There are basically 3 ways to setup an environment for MSVC.
As @ben.boeckel correctly pointed out you can use a developer command prompt.
You can search in your taskbar for them once you have installed visual studio and the necessary components.
Make sure to take into account the variants though. In a typical VS installation they can be found here:
C:\ProgramData\Microsoft\Windows\Start Menu\Programs\Visual Studio 2019\Visual Studio Tools\VC
- x64 Native Tools Command Prompt for VS 2019.lnk
- x64_x86 Cross Tools Command Prompt for VS 2019.lnk
- x86 Native Tools Command Prompt for VS 2019.lnk
- x86_x64 Cross Tools Command Prompt for VS 2019.lnk
The one that begin with x86 are basically useless unless you are using a 32 bit OS. Technically you can use them on a 64 bit OS, however they are prone to failure on big enough applications. So I’d recommend only using the first 2.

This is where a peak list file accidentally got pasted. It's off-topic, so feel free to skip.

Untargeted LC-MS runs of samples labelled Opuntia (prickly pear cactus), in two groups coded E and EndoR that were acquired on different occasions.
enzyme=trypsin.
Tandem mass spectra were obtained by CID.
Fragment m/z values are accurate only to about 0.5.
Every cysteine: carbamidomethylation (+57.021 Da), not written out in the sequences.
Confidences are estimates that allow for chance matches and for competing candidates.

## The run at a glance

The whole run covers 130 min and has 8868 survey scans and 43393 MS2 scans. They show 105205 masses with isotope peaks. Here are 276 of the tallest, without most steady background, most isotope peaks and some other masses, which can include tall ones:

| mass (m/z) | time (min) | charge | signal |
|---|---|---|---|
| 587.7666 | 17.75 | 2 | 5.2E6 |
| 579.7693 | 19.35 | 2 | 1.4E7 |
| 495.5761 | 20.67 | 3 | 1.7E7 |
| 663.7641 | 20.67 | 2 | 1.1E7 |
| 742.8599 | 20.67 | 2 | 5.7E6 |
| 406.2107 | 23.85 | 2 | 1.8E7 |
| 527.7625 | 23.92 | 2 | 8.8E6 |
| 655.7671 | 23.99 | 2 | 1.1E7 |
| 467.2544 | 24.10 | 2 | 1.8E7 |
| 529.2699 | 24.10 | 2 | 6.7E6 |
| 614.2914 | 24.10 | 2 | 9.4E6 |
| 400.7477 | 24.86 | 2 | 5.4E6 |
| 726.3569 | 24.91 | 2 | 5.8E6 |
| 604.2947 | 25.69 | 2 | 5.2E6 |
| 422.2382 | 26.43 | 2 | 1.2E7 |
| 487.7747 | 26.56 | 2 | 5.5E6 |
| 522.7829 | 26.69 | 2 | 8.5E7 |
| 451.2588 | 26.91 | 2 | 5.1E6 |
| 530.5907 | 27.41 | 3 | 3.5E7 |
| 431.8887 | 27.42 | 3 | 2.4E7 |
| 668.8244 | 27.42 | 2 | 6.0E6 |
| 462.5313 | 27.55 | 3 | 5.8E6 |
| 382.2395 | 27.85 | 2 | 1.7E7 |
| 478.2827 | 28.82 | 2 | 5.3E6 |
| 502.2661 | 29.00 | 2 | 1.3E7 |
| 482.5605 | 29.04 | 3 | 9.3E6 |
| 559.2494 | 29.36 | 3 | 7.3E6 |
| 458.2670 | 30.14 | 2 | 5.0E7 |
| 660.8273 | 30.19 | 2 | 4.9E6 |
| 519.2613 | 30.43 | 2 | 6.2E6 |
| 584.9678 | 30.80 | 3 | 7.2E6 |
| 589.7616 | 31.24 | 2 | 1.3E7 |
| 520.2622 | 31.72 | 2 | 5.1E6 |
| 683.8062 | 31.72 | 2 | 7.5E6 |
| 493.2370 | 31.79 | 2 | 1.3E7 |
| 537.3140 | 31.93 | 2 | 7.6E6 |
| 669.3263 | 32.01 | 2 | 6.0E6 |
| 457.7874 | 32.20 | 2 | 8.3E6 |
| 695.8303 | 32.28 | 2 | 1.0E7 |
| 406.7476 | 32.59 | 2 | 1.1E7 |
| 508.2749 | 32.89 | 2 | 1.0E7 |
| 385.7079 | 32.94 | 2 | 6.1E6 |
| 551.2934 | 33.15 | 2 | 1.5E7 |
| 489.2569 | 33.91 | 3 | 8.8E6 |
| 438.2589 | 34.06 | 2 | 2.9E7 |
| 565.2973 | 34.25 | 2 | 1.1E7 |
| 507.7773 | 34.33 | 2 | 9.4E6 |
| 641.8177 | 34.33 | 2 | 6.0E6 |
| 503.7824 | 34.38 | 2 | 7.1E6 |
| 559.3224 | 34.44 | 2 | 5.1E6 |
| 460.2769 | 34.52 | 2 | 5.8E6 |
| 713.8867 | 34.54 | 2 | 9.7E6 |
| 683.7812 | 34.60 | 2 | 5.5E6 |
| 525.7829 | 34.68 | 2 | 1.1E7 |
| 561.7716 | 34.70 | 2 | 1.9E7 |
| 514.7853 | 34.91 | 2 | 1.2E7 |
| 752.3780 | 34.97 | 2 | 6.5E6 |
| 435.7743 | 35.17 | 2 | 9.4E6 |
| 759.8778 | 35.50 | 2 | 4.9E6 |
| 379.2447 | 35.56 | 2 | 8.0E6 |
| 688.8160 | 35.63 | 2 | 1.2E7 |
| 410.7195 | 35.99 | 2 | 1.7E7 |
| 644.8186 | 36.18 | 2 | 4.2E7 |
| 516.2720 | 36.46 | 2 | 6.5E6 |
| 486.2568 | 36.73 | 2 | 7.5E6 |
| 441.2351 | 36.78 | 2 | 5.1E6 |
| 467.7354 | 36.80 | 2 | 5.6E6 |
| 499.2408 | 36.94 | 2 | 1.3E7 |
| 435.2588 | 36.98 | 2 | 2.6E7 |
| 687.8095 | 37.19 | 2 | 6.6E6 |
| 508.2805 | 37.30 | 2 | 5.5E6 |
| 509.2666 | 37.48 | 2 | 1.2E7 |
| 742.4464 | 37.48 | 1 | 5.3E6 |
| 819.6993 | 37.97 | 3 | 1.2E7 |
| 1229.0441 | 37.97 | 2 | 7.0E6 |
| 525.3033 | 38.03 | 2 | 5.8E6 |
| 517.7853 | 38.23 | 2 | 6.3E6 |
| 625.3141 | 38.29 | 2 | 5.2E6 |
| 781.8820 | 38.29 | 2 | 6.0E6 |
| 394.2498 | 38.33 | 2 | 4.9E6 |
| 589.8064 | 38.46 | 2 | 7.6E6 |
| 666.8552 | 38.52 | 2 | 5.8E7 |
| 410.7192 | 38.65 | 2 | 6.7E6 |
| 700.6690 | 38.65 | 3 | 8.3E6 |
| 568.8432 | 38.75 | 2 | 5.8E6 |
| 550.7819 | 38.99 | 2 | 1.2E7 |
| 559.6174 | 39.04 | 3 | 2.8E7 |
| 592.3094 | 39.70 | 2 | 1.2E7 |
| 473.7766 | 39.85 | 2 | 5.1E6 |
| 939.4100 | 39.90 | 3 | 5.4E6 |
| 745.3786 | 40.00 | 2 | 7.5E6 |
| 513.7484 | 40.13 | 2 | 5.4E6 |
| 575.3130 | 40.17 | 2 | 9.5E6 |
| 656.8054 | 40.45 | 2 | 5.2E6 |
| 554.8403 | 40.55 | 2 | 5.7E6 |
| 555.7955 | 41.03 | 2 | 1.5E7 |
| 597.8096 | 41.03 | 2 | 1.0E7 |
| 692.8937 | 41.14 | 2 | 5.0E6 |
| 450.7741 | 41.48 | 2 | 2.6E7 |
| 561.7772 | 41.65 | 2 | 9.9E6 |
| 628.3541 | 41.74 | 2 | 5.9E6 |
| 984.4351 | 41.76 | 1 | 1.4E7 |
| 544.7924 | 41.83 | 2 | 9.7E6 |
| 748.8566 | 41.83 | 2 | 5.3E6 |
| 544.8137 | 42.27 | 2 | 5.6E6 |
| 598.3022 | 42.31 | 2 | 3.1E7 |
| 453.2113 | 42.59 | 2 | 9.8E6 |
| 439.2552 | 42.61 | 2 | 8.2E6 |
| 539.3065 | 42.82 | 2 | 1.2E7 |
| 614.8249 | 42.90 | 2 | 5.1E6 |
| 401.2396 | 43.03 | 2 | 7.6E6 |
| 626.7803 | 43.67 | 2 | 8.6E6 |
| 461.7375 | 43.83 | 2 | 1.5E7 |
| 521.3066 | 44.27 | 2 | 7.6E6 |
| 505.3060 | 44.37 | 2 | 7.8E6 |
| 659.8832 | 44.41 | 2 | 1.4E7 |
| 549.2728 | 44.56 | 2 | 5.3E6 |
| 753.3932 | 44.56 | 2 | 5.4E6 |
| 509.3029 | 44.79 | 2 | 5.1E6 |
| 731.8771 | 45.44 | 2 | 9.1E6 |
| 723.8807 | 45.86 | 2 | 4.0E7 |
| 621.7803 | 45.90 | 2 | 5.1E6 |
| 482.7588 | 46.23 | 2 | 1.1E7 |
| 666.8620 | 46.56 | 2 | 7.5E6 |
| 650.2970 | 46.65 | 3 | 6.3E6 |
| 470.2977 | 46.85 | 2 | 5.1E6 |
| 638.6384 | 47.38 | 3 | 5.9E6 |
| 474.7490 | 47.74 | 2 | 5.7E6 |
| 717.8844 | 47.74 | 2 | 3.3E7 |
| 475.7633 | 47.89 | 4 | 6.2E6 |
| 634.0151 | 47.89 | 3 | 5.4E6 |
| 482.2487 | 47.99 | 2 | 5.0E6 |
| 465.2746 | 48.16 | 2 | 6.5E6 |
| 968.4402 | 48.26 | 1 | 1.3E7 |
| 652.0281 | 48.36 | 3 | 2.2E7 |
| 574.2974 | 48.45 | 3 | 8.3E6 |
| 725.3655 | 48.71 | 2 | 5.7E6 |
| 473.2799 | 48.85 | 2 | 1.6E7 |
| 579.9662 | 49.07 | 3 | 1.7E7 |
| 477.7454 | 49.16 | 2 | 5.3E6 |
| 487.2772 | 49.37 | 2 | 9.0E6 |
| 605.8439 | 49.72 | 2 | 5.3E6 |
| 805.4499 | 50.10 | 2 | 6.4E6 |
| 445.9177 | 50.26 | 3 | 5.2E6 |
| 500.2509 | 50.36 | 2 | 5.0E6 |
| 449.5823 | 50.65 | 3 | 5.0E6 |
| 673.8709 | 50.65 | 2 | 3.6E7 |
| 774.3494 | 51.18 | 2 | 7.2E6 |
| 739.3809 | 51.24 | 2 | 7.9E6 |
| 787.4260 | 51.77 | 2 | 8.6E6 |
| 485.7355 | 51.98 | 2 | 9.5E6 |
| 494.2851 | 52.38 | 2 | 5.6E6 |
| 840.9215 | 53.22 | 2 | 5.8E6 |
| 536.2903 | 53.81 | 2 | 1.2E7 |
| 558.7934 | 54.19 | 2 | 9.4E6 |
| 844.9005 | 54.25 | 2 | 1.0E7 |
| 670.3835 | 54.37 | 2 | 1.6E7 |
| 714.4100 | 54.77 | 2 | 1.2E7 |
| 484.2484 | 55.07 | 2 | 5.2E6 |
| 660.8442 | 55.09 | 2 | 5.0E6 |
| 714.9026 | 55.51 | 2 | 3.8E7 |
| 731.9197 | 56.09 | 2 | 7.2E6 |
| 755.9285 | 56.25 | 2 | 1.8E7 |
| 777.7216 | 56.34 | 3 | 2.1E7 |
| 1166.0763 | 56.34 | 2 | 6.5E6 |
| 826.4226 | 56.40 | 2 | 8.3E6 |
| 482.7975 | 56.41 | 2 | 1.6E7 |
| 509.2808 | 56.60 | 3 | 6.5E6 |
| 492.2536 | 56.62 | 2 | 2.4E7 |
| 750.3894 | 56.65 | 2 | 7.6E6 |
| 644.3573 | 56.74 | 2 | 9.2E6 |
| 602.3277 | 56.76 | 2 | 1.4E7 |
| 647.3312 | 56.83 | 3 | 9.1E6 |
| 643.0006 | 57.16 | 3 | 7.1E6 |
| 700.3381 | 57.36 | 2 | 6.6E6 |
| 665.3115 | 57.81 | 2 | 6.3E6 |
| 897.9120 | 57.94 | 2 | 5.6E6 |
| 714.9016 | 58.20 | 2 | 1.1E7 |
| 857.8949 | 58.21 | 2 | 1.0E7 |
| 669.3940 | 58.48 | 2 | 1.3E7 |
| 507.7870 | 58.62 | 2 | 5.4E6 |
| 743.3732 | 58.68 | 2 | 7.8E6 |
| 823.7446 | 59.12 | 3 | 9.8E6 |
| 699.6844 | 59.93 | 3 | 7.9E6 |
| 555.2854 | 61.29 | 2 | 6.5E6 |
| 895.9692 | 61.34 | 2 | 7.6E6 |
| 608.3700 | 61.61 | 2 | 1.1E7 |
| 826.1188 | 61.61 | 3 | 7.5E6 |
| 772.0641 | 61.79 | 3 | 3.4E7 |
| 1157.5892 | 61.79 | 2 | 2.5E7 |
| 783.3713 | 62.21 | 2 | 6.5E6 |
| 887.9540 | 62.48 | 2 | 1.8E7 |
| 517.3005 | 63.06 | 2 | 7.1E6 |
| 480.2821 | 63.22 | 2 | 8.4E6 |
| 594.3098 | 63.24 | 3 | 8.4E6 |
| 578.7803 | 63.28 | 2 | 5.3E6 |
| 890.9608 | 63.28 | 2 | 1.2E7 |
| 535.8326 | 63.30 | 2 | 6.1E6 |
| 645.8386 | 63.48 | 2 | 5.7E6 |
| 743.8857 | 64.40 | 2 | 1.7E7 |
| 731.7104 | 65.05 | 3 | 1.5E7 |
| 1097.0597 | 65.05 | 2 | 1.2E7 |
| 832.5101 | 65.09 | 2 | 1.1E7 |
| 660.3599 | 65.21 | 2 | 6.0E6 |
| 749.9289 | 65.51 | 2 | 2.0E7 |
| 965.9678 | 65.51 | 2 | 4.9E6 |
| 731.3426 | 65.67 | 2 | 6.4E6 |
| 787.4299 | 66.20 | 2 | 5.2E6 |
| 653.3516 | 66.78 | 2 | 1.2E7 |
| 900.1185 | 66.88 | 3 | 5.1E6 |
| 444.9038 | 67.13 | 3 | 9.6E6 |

- x64 Native Tools Command Prompt for VS 2019.lnk ← Use 64 bit tools to compile for 64 bit systems
- x64_x86 Cross Tools Command Prompt for VS 2019.lnk ← Use 64 bit tools to compile for 32 bit systems
What do these command prompts do? They setup the necessary environment variables for the MSVC compiler to do it’s job. For example the INCLUDE environment variable can be used to setup system level environment variables.
Microsoft has streamlined Method 1 with their integrated CMake support in Visual Studio. This way you can basically let Visual Studio handle it for you.
You can read more about it here:
Reverse engineer what the scripts in method 1 are doing and recreate the environment you need by hand.
I don’t recommend option 3.